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GameStop, Without the Games

To survive, the chain turns itself into a gadget and refurbishing hub
GameStop, Without the Games

In an effort to avoid the fate of Blockbuster, Circuit City, and others in the remainder bin of failed retailers, GameStop has embarked on a daring, if inglorious, strategy: refashioning itself from a console game purveyor into a repairer and reseller of Apple gadgets, betting that its retail visibility will prove an advantage.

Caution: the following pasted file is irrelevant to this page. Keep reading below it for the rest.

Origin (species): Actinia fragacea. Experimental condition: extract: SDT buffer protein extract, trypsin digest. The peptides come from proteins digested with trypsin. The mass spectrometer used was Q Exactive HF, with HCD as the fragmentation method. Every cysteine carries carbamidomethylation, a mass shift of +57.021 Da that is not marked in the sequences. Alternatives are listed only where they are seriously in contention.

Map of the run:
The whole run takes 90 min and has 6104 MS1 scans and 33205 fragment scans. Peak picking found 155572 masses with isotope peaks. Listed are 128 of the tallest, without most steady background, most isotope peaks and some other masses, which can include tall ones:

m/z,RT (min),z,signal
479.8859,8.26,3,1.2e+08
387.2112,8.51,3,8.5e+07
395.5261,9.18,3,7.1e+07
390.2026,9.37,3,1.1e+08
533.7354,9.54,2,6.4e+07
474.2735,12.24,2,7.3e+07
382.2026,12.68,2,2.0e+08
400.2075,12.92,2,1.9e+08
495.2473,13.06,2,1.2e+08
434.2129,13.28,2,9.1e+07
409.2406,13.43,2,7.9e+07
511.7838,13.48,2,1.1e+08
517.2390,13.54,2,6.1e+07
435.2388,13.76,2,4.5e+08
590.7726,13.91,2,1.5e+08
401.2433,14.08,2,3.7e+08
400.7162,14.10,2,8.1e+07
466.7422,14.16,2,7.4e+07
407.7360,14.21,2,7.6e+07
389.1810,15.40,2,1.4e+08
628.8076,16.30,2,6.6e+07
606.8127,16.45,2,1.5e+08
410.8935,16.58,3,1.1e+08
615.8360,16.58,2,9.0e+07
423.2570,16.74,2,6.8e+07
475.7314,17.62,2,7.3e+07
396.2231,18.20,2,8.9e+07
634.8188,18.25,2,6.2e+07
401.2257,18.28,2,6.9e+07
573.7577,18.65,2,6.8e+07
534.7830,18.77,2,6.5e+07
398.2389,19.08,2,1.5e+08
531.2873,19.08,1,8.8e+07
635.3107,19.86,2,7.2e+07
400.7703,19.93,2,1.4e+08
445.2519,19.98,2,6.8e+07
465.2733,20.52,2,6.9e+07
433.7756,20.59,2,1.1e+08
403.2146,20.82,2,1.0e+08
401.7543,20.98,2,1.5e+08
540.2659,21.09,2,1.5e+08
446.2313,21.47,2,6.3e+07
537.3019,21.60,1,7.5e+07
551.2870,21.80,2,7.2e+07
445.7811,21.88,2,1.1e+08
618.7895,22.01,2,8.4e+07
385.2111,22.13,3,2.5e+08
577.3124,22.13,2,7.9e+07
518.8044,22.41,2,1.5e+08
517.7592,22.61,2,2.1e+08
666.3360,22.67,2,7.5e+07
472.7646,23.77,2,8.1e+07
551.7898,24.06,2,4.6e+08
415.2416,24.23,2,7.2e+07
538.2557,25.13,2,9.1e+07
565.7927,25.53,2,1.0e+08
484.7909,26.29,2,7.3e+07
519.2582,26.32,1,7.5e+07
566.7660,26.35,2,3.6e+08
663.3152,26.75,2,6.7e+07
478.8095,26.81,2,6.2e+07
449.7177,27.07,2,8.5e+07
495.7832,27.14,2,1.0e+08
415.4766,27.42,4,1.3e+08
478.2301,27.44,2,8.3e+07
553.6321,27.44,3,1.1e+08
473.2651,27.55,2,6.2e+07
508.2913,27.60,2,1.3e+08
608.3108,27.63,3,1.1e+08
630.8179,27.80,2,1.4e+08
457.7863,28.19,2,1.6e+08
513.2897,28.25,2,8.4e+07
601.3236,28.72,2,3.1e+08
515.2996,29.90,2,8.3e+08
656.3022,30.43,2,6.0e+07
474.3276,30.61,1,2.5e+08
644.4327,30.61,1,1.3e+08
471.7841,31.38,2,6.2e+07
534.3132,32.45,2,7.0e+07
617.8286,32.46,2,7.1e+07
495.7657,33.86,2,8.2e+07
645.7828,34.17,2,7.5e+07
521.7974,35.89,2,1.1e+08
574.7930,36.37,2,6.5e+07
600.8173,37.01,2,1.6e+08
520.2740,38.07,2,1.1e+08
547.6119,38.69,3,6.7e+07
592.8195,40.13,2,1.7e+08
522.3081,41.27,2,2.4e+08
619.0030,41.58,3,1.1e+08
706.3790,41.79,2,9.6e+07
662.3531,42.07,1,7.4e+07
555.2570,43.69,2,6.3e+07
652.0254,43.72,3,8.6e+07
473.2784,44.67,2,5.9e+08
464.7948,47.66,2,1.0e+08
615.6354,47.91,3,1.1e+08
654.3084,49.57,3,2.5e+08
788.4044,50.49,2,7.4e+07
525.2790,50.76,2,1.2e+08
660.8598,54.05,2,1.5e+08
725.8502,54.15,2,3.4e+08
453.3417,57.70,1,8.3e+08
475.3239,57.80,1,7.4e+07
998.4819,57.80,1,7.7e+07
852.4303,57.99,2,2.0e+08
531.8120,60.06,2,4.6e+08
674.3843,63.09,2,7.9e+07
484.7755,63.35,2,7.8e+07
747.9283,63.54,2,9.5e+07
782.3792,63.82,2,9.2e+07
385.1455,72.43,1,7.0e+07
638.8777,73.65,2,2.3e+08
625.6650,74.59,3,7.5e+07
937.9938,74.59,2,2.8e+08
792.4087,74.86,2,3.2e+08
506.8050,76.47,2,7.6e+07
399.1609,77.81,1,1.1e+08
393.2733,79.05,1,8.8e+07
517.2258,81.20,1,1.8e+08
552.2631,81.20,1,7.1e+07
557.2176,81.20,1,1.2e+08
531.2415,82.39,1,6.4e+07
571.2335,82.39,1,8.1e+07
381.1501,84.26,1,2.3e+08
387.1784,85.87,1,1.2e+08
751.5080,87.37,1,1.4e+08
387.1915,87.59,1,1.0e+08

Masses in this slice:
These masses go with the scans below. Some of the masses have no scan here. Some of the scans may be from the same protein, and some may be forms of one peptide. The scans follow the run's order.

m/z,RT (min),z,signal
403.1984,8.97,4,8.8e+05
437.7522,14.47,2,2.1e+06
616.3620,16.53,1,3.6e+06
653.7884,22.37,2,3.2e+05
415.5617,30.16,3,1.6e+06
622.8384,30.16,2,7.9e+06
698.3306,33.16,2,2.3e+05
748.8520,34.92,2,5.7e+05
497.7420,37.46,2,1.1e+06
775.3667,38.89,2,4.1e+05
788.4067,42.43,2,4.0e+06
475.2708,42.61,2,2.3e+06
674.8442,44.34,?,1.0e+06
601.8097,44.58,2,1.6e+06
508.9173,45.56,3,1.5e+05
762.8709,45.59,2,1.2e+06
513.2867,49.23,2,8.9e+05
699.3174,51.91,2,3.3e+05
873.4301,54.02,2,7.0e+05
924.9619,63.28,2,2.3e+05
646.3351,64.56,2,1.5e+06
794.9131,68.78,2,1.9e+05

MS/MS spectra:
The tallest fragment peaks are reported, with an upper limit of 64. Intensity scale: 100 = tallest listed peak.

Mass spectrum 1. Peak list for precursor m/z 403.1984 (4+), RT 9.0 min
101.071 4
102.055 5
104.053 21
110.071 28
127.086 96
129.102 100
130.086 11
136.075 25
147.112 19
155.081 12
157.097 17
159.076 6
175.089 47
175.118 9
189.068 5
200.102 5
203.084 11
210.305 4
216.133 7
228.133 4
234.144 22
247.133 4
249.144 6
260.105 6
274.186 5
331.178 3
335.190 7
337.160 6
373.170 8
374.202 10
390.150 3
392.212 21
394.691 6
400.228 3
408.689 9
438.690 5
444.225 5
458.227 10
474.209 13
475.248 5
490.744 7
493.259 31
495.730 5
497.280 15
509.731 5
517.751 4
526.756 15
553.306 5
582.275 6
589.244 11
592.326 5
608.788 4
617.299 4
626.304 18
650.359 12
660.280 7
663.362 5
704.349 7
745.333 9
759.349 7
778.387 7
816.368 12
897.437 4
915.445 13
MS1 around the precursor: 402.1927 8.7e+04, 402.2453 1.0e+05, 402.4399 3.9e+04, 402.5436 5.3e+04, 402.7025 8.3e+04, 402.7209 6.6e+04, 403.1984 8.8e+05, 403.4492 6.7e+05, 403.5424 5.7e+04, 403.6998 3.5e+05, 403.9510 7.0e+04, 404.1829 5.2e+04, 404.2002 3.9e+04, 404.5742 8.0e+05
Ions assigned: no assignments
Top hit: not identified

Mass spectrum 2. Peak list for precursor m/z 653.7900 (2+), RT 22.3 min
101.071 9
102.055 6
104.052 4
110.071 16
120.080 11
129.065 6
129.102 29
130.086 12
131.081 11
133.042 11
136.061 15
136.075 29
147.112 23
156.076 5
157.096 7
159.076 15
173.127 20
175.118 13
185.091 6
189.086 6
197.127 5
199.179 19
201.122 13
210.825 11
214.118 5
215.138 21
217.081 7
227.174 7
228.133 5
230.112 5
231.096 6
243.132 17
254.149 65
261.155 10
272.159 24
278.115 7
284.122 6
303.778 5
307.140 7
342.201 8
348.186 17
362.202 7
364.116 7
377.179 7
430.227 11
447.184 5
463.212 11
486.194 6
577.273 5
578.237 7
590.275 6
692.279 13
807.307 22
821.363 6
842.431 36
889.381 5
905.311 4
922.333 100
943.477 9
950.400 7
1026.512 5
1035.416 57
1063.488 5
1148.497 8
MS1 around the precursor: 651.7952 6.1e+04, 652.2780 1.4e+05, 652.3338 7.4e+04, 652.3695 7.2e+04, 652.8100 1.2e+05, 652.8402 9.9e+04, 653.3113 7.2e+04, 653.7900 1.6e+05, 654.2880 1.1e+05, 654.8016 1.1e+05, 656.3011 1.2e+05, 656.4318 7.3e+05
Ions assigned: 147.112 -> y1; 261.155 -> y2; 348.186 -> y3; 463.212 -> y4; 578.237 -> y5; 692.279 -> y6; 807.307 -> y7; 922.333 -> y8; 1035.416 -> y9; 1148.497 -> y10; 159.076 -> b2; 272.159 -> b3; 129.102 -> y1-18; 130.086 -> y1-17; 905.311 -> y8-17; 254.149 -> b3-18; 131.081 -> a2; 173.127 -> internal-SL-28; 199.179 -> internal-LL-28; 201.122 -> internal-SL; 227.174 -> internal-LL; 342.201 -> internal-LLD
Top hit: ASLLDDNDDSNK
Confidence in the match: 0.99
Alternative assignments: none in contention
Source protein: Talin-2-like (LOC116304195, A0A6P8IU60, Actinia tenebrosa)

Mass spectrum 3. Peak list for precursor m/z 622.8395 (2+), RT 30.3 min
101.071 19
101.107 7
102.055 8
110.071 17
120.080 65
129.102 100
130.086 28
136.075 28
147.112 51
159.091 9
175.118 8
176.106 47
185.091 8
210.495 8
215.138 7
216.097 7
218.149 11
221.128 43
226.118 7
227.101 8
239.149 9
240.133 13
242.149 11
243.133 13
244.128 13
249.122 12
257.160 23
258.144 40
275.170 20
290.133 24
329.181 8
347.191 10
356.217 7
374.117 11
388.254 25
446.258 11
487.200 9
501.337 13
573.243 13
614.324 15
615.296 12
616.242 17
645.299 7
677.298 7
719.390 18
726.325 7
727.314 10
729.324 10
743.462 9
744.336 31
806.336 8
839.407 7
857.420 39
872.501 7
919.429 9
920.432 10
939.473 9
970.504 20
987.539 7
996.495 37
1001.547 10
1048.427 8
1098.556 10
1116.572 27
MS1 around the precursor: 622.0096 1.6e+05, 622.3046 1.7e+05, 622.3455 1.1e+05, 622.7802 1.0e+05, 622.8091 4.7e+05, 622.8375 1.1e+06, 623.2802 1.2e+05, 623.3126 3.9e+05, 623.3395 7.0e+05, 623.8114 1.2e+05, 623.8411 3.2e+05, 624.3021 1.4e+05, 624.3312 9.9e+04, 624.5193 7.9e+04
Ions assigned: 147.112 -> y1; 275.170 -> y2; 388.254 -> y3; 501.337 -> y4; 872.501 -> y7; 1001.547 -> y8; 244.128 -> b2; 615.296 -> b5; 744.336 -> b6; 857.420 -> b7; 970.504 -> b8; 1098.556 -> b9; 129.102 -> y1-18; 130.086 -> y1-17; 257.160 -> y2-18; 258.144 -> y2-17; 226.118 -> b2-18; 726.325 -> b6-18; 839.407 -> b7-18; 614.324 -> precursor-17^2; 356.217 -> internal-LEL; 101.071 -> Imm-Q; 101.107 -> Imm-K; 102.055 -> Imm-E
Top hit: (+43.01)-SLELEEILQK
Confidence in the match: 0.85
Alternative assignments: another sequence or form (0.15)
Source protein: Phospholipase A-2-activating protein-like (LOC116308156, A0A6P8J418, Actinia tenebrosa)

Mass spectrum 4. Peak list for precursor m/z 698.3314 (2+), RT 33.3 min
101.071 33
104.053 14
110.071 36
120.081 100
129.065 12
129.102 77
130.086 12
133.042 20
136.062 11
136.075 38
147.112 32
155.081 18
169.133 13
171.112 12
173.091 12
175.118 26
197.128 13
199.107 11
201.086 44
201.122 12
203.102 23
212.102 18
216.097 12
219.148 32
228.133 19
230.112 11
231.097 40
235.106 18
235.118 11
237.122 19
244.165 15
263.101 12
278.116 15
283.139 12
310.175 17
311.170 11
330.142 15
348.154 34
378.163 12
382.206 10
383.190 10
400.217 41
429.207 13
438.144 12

Although Chief Executive Officer J. Paul Raines’s 6,600 stores raked in $9.55 billion last year selling the latest Call of Duty shooters, Madden football games, and other blockbusters, the company’s stock has fallen 30 percent in 2012 and is among the most shorted in the Standard & Poor’s 500-stock index. While GameStop still controls about two-thirds of the retail market, players increasingly download games from the comfort of the couch. Buzzworthy Web-based games such as Cut the Rope and The Sims Social are missing from the company’s portfolio, and its profits depend largely on reselling a shrinking pool of $60 titles.